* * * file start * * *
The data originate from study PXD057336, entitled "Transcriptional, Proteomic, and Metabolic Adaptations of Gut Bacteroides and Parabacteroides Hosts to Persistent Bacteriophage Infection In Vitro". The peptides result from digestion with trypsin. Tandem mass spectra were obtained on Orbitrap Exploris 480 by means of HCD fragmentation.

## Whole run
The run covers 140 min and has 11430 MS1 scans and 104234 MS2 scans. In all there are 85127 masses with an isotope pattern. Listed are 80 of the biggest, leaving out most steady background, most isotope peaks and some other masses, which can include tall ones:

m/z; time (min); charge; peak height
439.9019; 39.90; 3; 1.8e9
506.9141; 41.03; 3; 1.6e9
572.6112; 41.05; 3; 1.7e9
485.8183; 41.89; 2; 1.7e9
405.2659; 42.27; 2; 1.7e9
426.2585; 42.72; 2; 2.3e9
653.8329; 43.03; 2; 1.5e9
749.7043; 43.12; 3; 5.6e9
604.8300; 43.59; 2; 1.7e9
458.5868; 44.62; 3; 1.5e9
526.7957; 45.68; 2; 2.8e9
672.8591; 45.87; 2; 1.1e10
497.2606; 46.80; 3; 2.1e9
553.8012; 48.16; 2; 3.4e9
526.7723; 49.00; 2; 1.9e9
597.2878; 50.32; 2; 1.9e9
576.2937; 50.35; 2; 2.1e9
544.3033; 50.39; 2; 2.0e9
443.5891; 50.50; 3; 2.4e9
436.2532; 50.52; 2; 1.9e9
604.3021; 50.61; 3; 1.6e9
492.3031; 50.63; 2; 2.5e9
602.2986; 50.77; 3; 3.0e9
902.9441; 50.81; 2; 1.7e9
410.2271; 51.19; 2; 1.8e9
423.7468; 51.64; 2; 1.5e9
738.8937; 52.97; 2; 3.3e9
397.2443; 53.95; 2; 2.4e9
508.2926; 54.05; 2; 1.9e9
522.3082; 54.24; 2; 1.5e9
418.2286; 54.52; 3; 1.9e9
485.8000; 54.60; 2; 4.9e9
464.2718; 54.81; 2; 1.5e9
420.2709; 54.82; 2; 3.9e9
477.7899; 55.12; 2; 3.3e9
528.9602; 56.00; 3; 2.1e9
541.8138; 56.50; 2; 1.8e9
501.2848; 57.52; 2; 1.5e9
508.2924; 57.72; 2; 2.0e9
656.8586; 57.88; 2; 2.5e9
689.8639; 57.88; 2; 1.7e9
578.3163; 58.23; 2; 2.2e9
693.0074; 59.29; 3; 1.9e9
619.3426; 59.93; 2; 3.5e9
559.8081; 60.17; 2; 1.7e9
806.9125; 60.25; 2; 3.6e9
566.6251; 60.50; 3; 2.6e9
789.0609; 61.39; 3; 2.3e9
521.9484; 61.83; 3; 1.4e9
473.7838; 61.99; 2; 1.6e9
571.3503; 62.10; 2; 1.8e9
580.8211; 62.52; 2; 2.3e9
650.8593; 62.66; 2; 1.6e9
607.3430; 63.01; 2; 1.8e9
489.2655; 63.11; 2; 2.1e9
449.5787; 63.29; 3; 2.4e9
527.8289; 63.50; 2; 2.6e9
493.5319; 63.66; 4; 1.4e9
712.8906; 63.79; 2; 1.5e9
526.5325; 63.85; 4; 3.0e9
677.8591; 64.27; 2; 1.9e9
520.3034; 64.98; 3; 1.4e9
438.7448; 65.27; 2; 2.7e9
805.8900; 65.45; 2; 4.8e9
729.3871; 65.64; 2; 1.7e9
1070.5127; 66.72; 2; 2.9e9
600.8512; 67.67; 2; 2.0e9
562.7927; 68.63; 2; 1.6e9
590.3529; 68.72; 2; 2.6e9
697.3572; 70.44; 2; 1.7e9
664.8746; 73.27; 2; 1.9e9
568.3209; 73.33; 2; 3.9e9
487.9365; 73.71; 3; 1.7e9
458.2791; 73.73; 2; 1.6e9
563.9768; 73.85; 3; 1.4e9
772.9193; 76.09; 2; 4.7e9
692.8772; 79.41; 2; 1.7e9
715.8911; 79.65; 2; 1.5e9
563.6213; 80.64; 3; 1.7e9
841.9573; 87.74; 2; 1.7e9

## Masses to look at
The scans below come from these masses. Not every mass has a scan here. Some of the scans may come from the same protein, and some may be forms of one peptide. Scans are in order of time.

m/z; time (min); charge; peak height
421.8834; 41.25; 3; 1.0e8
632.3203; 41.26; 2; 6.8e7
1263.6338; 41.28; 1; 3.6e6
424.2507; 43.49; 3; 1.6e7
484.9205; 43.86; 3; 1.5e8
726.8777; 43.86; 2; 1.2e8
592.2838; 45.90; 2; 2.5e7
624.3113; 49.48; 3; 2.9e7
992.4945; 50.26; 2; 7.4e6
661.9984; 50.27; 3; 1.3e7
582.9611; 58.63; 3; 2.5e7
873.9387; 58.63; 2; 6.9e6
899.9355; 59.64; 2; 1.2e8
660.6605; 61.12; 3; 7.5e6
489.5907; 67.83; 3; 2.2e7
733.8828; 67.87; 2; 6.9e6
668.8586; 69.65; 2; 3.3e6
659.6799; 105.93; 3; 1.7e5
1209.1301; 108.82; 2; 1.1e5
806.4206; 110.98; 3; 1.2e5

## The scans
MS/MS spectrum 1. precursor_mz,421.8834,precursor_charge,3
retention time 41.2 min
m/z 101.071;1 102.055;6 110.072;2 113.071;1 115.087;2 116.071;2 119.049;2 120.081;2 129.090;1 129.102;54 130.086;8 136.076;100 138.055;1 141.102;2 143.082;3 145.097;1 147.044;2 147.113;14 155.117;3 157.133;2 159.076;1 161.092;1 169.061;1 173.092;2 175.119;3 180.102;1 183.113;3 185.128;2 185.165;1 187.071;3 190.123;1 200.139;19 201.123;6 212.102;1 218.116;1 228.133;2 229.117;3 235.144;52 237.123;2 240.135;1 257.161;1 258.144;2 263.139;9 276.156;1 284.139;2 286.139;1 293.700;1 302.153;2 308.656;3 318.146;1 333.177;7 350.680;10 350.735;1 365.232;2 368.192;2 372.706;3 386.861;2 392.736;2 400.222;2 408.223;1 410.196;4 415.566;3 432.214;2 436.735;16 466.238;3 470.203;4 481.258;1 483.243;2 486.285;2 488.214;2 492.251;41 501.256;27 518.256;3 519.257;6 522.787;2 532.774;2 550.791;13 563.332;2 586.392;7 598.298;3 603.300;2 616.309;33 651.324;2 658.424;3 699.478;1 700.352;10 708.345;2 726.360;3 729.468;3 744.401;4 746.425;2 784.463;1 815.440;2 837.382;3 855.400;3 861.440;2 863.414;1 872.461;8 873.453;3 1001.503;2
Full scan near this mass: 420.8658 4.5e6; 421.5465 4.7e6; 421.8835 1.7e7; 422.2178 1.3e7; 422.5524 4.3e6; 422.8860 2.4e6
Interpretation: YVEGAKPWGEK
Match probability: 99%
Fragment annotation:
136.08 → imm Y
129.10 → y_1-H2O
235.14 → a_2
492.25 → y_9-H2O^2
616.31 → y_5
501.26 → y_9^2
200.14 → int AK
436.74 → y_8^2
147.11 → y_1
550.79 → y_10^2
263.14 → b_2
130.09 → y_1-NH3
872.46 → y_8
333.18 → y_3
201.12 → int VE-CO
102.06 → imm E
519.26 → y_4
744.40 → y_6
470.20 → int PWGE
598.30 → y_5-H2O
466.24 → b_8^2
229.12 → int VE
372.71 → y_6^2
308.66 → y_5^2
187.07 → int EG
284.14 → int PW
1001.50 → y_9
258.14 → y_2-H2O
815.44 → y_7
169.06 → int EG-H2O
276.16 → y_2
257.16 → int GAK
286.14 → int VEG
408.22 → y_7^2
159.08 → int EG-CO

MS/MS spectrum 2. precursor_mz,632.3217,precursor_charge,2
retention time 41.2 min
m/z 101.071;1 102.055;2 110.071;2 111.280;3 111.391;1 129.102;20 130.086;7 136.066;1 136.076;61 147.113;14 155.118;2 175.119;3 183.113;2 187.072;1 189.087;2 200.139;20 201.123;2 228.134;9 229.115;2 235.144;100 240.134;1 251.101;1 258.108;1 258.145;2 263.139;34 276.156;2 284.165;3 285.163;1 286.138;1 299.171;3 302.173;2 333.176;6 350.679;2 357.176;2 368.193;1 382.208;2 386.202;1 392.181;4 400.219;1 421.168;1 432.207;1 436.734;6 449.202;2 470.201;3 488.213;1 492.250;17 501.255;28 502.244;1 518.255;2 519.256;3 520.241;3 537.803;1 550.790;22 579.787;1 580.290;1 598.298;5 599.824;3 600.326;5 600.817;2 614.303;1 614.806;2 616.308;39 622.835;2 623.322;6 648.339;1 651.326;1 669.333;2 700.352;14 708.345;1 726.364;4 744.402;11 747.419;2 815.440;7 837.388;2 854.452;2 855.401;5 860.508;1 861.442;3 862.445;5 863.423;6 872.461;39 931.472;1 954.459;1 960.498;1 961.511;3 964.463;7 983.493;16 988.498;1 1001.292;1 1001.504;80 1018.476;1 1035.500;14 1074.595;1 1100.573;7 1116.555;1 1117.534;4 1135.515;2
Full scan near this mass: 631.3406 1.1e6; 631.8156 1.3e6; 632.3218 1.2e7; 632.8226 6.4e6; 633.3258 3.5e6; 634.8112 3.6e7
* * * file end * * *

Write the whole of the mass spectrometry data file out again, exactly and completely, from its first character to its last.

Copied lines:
The data originate from study PXD057336, entitled "Transcriptional, Proteomic, and Metabolic Adaptations of Gut Bacteroides and Parabacteroides Hosts to Persistent Bacteriophage Infection In Vitro". The peptides result from digestion with trypsin. Tandem mass spectra were obtained on Orbitrap Exploris 480 by means of HCD fragmentation.

## Whole run
The run covers 140 min and has 11430 MS1 scans and 104234 MS2 scans. In all there are 85127 masses with an isotope pattern. Listed are 80 of the biggest, leaving out most steady background, most isotope peaks and some other masses, which can include tall ones:

m/z; time (min); charge; peak height
439.9019; 39.90; 3; 1.8e9
506.9141; 41.03; 3; 1.6e9
572.6112; 41.05; 3; 1.7e9
485.8183; 41.89; 2; 1.7e9
405.2659; 42.27; 2; 1.7e9
426.2585; 42.72; 2; 2.3e9
653.8329; 43.03; 2; 1.5e9
749.7043; 43.12; 3; 5.6e9
604.8300; 43.59; 2; 1.7e9
458.5868; 44.62; 3; 1.5e9
526.7957; 45.68; 2; 2.8e9
672.8591; 45.87; 2; 1.1e10
497.2606; 46.80; 3; 2.1e9
553.8012; 48.16; 2; 3.4e9
526.7723; 49.00; 2; 1.9e9
597.2878; 50.32; 2; 1.9e9
576.2937; 50.35; 2; 2.1e9
544.3033; 50.39; 2; 2.0e9
443.5891; 50.50; 3; 2.4e9
436.2532; 50.52; 2; 1.9e9
604.3021; 50.61; 3; 1.6e9
492.3031; 50.63; 2; 2.5e9
602.2986; 50.77; 3; 3.0e9
902.9441; 50.81; 2; 1.7e9
410.2271; 51.19; 2; 1.8e9
423.7468; 51.64; 2; 1.5e9
738.8937; 52.97; 2; 3.3e9
397.2443; 53.95; 2; 2.4e9
508.2926; 54.05; 2; 1.9e9
522.3082; 54.24; 2; 1.5e9
418.2286; 54.52; 3; 1.9e9
485.8000; 54.60; 2; 4.9e9
464.2718; 54.81; 2; 1.5e9
420.2709; 54.82; 2; 3.9e9
477.7899; 55.12; 2; 3.3e9
528.9602; 56.00; 3; 2.1e9
541.8138; 56.50; 2; 1.8e9
501.2848; 57.52; 2; 1.5e9
508.2924; 57.72; 2; 2.0e9
656.8586; 57.88; 2; 2.5e9
689.8639; 57.88; 2; 1.7e9
578.3163; 58.23; 2; 2.2e9
693.0074; 59.29; 3; 1.9e9
619.3426; 59.93; 2; 3.5e9
559.8081; 60.17; 2; 1.7e9
806.9125; 60.25; 2; 3.6e9
566.6251; 60.50; 3; 2.6e9
789.0609; 61.39; 3; 2.3e9
521.9484; 61.83; 3; 1.4e9
473.7838; 61.99; 2; 1.6e9
571.3503; 62.10; 2; 1.8e9
580.8211; 62.52; 2; 2.3e9
650.8593; 62.66; 2; 1.6e9
607.3430; 63.01; 2; 1.8e9
489.2655; 63.11; 2; 2.1e9
449.5787; 63.29; 3; 2.4e9
527.8289; 63.50; 2; 2.6e9
493.5319; 63.66; 4; 1.4e9
712.8906; 63.79; 2; 1.5e9
526.5325; 63.85; 4; 3.0e9
677.8591; 64.27; 2; 1.9e9
520.3034; 64.98; 3; 1.4e9
438.7448; 65.27; 2; 2.7e9
805.8900; 65.45; 2; 4.8e9
729.3871; 65.64; 2; 1.7e9
1070.5127; 66.72; 2; 2.9e9
600.8512; 67.67; 2; 2.0e9
562.7927; 68.63; 2; 1.6e9
590.3529; 68.72; 2; 2.6e9
697.3572; 70.44; 2; 1.7e9
664.8746; 73.27; 2; 1.9e9
568.3209; 73.33; 2; 3.9e9
487.9365; 73.71; 3; 1.7e9
458.2791; 73.73; 2; 1.6e9
563.9768; 73.85; 3; 1.4e9
772.9193; 76.09; 2; 4.7e9
692.8772; 79.41; 2; 1.7e9
715.8911; 79.65; 2; 1.5e9
563.6213; 80.64; 3; 1.7e9
841.9573; 87.74; 2; 1.7e9

## Masses to look at
The scans below come from these masses. Not every mass has a scan here. Some of the scans may come from the same protein, and some may be forms of one peptide. Scans are in order of time.

m/z; time (min); charge; peak height
421.8834; 41.25; 3; 1.0e8
632.3203; 41.26; 2; 6.8e7
1263.6338; 41.28; 1; 3.6e6
424.2507; 43.49; 3; 1.6e7
484.9205; 43.86; 3; 1.5e8
726.8777; 43.86; 2; 1.2e8
592.2838; 45.90; 2; 2.5e7
624.3113; 49.48; 3; 2.9e7
992.4945; 50.26; 2; 7.4e6
661.9984; 50.27; 3; 1.3e7
582.9611; 58.63; 3; 2.5e7
873.9387; 58.63; 2; 6.9e6
899.9355; 59.64; 2; 1.2e8
660.6605; 61.12; 3; 7.5e6
489.5907; 67.83; 3; 2.2e7
733.8828; 67.87; 2; 6.9e6
668.8586; 69.65; 2; 3.3e6
659.6799; 105.93; 3; 1.7e5
1209.1301; 108.82; 2; 1.1e5
806.4206; 110.98; 3; 1.2e5

## The scans
MS/MS spectrum 1. precursor_mz,421.8834,precursor_charge,3
retention time 41.2 min
m/z 101.071;1 102.055;6 110.072;2 113.071;1 115.087;2 116.071;2 119.049;2 120.081;2 129.090;1 129.102;54 130.086;8 136.076;100 138.055;1 141.102;2 143.082;3 145.097;1 147.044;2 147.113;14 155.117;3 157.133;2 159.076;1 161.092;1 169.061;1 173.092;2 175.119;3 180.102;1 183.113;3 185.128;2 185.165;1 187.071;3 190.123;1 200.139;19 201.123;6 212.102;1 218.116;1 228.133;2 229.117;3 235.144;52 237.123;2 240.135;1 257.161;1 258.144;2 263.139;9 276.156;1 284.139;2 286.139;1 293.700;1 302.153;2 308.656;3 318.146;1 333.177;7 350.680;10 350.735;1 365.232;2 368.192;2 372.706;3 386.861;2 392.736;2 400.222;2 408.223;1 410.196;4 415.566;3 432.214;2 436.735;16 466.238;3 470.203;4 481.258;1 483.243;2 486.285;2 488.214;2 492.251;41 501.256;27 518.256;3 519.257;6 522.787;2 532.774;2 550.791;13 563.332;2 586.392;7 598.298;3 603.300;2 616.309;33 651.324;2 658.424;3 699.478;1 700.352;10 708.345;2 726.360;3 729.468;3 744.401;4 746.425;2 784.463;1 815.440;2 837.382;3 855.400;3 861.440;2 863.414;1 872.461;8 873.453;3 1001.503;2
Full scan near this mass: 420.8658 4.5e6; 421.5465 4.7e6; 421.8835 1.7e7; 422.2178 1.3e7; 422.5524 4.3e6; 422.8860 2.4e6
Interpretation: YVEGAKPWGEK
Match probability: 99%
Fragment annotation:
136.08 → imm Y
129.10 → y_1-H2O
235.14 → a_2
492.25 → y_9-H2O^2
616.31 → y_5
501.26 → y_9^2
200.14 → int AK
436.74 → y_8^2
147.11 → y_1
550.79 → y_10^2
263.14 → b_2
130.09 → y_1-NH3
872.46 → y_8
333.18 → y_3
201.12 → int VE-CO
102.06 → imm E
519.26 → y_4
744.40 → y_6
470.20 → int PWGE
598.30 → y_5-H2O
466.24 → b_8^2
229.12 → int VE
372.71 → y_6^2
308.66 → y_5^2
187.07 → int EG
284.14 → int PW
1001.50 → y_9
258.14 → y_2-H2O
815.44 → y_7
169.06 → int EG-H2O
276.16 → y_2
257.16 → int GAK
286.14 → int VEG
408.22 → y_7^2
159.08 → int EG-CO

MS/MS spectrum 2. precursor_mz,632.3217,precursor_charge,2
retention time 41.2 min
m/z 101.071;1 102.055;2 110.071;2 111.280;3 111.391;1 129.102;20 130.086;7 136.066;1 136.076;61 147.113;14 155.118;2 175.119;3 183.113;2 187.072;1 189.087;2 200.139;20 201.123;2 228.134;9 229.115;2 235.144;100 240.134;1 251.101;1 258.108;1 258.145;2 263.139;34 276.156;2 284.165;3 285.163;1 286.138;1 299.171;3 302.173;2 333.176;6 350.679;2 357.176;2 368.193;1 382.208;2 386.202;1 392.181;4 400.219;1 421.168;1 432.207;1 436.734;6 449.202;2 470.201;3 488.213;1 492.250;17 501.255;28 502.244;1 518.255;2 519.256;3 520.241;3 537.803;1 550.790;22 579.787;1 580.290;1 598.298;5 599.824;3 600.326;5 600.817;2 614.303;1 614.806;2 616.308;39 622.835;2 623.322;6 648.339;1 651.326;1 669.333;2 700.352;14 708.345;1 726.364;4 744.402;11 747.419;2 815.440;7 837.388;2 854.452;2 855.401;5 860.508;1 861.442;3 862.445;5 863.423;6 872.461;39 931.472;1 954.459;1 960.498;1 961.511;3 964.463;7 983.493;16 988.498;1 1001.292;1 1001.504;80 1018.476;1 1035.500;14 1074.595;1 1100.573;7 1116.555;1 1117.534;4 1135.515;2
Full scan near this mass: 631.3406 1.1e6; 631.8156 1.3e6; 632.3218 1.2e7; 632.8226 6.4e6; 633.3258 3.5e6; 634.8112 3.6e7